With Amazon set to clean up once again after this year’s holiday season spending spree – it is worth taking a moment to reflect on how they do it. What is powering them to exponential success is a super slick ecosystem-wide matrix organization. On the other side of the world, Alibaba is doing the same.
“Amazon’s core strength is in pulling others together in a matrix to work interdependently to deliver things more simply, easier and more cost-effectively than anyone else” explains author and leadership expert George Bradt.
So whilst struggling P&G recently “ditched” their complicated 3-way matrix structure in favour of six autonomous ‘Sector Business Units’, these tech behemoths continue to expand their matrix working to include more and more partners, suppliers and new business ventures.
In reality even when organizations like P&G claim to have ditched the matrix they have usually only evolved into a different form, it’s hard to imagine that P&G will not still operate global functions or share some critical capabilities and business processes across these 3 new SBUs.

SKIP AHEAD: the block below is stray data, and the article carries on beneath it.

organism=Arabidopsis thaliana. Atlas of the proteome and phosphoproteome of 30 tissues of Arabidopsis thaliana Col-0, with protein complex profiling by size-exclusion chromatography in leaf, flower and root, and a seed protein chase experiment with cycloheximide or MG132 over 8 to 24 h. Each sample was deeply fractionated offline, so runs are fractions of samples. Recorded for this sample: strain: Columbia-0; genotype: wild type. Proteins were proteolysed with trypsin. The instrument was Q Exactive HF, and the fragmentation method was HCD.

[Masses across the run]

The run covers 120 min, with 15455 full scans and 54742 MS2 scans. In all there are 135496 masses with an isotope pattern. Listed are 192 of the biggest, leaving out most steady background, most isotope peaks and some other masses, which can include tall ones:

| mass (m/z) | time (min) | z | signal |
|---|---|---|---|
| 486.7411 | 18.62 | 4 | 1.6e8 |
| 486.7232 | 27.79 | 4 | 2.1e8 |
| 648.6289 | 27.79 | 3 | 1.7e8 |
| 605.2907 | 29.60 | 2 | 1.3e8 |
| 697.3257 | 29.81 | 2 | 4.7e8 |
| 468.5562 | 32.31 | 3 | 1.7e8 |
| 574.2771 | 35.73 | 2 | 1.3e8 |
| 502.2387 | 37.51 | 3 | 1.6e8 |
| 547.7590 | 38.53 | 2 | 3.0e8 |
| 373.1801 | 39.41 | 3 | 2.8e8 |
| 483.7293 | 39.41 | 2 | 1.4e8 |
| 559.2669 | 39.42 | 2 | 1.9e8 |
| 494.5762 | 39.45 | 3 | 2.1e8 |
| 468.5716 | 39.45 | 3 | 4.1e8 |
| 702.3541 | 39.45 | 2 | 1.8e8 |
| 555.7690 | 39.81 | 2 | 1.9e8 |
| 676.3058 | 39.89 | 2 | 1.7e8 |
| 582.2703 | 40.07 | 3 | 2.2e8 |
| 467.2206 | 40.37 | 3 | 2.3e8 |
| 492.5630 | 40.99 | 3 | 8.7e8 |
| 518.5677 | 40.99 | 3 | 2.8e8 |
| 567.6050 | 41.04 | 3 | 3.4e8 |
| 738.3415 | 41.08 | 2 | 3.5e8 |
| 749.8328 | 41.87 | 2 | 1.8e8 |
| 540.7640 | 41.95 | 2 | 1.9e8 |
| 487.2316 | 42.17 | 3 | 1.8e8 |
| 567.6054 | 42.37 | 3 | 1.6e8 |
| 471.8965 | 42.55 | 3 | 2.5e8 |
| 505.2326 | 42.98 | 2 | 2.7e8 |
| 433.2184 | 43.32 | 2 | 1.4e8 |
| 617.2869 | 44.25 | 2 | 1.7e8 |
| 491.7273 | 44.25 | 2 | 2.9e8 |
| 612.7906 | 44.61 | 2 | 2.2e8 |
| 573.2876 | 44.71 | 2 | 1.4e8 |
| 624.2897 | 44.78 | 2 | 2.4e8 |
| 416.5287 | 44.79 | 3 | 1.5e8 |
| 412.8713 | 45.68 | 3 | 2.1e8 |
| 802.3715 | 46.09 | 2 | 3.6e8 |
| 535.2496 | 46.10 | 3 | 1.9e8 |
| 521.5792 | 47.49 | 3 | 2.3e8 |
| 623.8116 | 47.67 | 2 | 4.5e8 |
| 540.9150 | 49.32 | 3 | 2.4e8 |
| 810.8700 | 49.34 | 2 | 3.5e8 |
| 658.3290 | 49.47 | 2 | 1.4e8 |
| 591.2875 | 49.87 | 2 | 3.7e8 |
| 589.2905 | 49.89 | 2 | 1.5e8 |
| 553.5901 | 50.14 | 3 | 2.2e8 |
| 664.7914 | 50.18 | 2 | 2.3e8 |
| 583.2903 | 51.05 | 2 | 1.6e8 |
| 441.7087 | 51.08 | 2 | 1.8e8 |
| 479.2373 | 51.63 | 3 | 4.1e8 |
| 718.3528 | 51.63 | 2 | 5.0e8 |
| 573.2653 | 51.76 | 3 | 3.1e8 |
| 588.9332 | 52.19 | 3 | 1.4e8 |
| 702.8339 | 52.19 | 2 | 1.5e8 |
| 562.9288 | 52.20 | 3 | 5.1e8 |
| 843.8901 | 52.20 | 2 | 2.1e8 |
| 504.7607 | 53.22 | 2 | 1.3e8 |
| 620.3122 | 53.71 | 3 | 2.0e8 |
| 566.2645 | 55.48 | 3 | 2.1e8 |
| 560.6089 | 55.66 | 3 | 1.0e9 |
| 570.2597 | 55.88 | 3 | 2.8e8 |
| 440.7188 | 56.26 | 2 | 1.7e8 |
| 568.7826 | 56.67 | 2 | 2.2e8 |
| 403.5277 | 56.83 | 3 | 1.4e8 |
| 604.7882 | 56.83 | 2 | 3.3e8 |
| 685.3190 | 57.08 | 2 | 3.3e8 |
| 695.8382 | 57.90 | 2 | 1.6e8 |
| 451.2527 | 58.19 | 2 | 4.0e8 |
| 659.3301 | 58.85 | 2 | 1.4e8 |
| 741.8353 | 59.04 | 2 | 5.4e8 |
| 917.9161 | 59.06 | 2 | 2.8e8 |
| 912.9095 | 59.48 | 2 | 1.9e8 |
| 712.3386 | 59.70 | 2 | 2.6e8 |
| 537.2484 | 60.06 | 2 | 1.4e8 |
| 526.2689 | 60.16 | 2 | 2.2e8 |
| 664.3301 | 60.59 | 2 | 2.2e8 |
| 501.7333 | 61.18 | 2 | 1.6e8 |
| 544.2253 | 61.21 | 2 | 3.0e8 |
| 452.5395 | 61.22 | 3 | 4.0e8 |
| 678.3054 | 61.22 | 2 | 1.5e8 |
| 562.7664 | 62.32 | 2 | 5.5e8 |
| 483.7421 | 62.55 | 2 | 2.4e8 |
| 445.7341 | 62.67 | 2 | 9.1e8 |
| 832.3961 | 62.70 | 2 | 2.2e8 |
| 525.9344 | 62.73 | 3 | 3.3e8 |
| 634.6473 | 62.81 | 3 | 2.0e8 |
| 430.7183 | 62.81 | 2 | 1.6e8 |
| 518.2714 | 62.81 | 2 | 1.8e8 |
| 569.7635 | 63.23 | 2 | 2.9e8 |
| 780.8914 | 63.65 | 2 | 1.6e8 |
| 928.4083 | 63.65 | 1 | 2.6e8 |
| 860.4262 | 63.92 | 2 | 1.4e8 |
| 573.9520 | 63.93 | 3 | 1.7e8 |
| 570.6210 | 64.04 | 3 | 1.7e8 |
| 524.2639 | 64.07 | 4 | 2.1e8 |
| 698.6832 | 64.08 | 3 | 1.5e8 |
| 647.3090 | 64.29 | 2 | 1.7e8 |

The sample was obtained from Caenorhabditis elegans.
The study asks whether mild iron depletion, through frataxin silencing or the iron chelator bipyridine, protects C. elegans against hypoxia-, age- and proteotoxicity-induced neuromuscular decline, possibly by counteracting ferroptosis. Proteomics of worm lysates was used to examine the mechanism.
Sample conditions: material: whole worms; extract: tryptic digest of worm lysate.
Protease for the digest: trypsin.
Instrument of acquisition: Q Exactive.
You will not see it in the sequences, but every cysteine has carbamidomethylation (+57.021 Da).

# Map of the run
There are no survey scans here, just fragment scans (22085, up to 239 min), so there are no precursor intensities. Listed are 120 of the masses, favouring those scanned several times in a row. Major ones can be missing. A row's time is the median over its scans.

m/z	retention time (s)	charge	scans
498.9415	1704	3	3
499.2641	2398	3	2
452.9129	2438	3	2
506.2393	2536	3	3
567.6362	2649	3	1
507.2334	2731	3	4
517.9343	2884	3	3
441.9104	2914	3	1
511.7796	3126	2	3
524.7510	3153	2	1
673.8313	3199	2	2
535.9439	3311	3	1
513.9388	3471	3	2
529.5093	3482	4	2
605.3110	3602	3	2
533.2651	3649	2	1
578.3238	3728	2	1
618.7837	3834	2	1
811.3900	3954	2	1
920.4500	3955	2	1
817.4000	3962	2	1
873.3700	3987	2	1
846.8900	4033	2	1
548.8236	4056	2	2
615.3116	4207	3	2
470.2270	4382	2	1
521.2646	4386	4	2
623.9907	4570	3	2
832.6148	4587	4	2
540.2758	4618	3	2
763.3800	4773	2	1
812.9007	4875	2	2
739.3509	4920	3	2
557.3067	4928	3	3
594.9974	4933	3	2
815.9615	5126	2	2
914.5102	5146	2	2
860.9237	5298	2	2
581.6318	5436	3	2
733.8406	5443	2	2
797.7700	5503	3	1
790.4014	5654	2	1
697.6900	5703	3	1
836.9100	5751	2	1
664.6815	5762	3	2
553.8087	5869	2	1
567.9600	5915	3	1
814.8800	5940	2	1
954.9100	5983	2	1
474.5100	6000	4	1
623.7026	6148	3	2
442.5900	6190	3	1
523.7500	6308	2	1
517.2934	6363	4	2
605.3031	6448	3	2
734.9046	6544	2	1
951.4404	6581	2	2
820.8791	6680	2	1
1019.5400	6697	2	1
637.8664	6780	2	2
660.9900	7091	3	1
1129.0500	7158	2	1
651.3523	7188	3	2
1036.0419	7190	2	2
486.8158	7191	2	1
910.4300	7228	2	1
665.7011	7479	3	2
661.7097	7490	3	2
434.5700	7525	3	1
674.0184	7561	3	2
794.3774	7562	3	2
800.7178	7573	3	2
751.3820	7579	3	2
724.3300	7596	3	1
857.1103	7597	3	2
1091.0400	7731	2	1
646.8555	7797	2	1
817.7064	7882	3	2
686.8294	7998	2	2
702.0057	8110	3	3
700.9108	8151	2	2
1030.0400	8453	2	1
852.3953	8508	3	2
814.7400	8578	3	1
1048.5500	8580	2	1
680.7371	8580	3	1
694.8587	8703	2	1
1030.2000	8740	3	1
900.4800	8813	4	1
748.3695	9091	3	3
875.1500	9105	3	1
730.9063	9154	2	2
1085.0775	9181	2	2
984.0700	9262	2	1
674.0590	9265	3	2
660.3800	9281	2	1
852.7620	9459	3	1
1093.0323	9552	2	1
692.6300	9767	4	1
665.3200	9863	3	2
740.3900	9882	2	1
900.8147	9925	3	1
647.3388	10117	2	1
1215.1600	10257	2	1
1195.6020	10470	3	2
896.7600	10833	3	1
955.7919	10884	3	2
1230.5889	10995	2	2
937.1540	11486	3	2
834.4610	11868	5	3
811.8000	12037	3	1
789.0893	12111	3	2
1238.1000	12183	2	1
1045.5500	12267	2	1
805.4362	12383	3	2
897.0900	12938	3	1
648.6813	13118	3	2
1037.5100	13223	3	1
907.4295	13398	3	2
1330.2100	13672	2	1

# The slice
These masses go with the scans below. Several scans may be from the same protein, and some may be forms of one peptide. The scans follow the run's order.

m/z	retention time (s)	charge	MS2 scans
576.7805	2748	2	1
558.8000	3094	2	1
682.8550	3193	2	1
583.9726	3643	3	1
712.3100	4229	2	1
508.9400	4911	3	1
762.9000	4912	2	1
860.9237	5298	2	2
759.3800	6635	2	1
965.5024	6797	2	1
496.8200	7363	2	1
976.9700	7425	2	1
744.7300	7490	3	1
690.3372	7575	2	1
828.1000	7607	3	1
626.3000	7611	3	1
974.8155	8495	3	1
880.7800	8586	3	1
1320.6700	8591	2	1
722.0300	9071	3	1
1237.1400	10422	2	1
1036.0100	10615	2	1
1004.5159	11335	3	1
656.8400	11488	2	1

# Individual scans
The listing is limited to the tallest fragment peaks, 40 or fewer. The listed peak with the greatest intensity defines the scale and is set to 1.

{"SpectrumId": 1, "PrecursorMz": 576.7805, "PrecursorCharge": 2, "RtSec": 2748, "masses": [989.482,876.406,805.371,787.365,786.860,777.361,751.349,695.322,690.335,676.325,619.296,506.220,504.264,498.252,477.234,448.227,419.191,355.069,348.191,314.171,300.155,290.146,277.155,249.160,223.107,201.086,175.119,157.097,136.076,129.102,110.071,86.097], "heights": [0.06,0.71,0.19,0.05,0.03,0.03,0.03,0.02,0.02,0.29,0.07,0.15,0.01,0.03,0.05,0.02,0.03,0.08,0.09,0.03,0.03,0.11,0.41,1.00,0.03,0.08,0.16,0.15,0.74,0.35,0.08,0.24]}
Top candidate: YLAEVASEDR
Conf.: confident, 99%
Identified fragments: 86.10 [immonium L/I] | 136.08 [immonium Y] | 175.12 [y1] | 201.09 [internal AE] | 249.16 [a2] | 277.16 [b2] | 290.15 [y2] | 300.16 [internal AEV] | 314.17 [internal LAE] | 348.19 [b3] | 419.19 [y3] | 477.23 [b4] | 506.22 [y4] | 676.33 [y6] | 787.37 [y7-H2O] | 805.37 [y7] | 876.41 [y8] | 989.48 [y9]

P&G’s issues with their historic matrix structure appears to have been driven by too many people getting involved in decision making, and a lack of skills in how to manage accountability without control – leading to what P&G dubbed their ‘Matrix Thicket’:
Source: Company fillings
As Amazon and Alibaba’s continued success demonstrate, the future does lie in ‘horizontal working’ and joining up all the elements of a customer’s experience – including extending beyond the traditional borders of our firm. However as we learn from P&G’s experience, it is not always easy to get the right balance of connection, communication and cooperation across and beyond the business, without this becoming a tangled mess. As in the quote above, the key is to work together to deliver things more simply, rather than letting the ‘working together’ bit make things more complicated.
Thinking about your world, take a moment to draw out the ‘ecosystem’ that surrounds you and your customers – from internal teams, to suppliers and external regulators. Where would it help to strengthen the ties and connections between some of these players? How can you do this in a simple way that doesn’t add meaningless layers of bureaucracy?
Getting this balance right is what differentiates those riding the wave of exponential success, in all corners of the globe.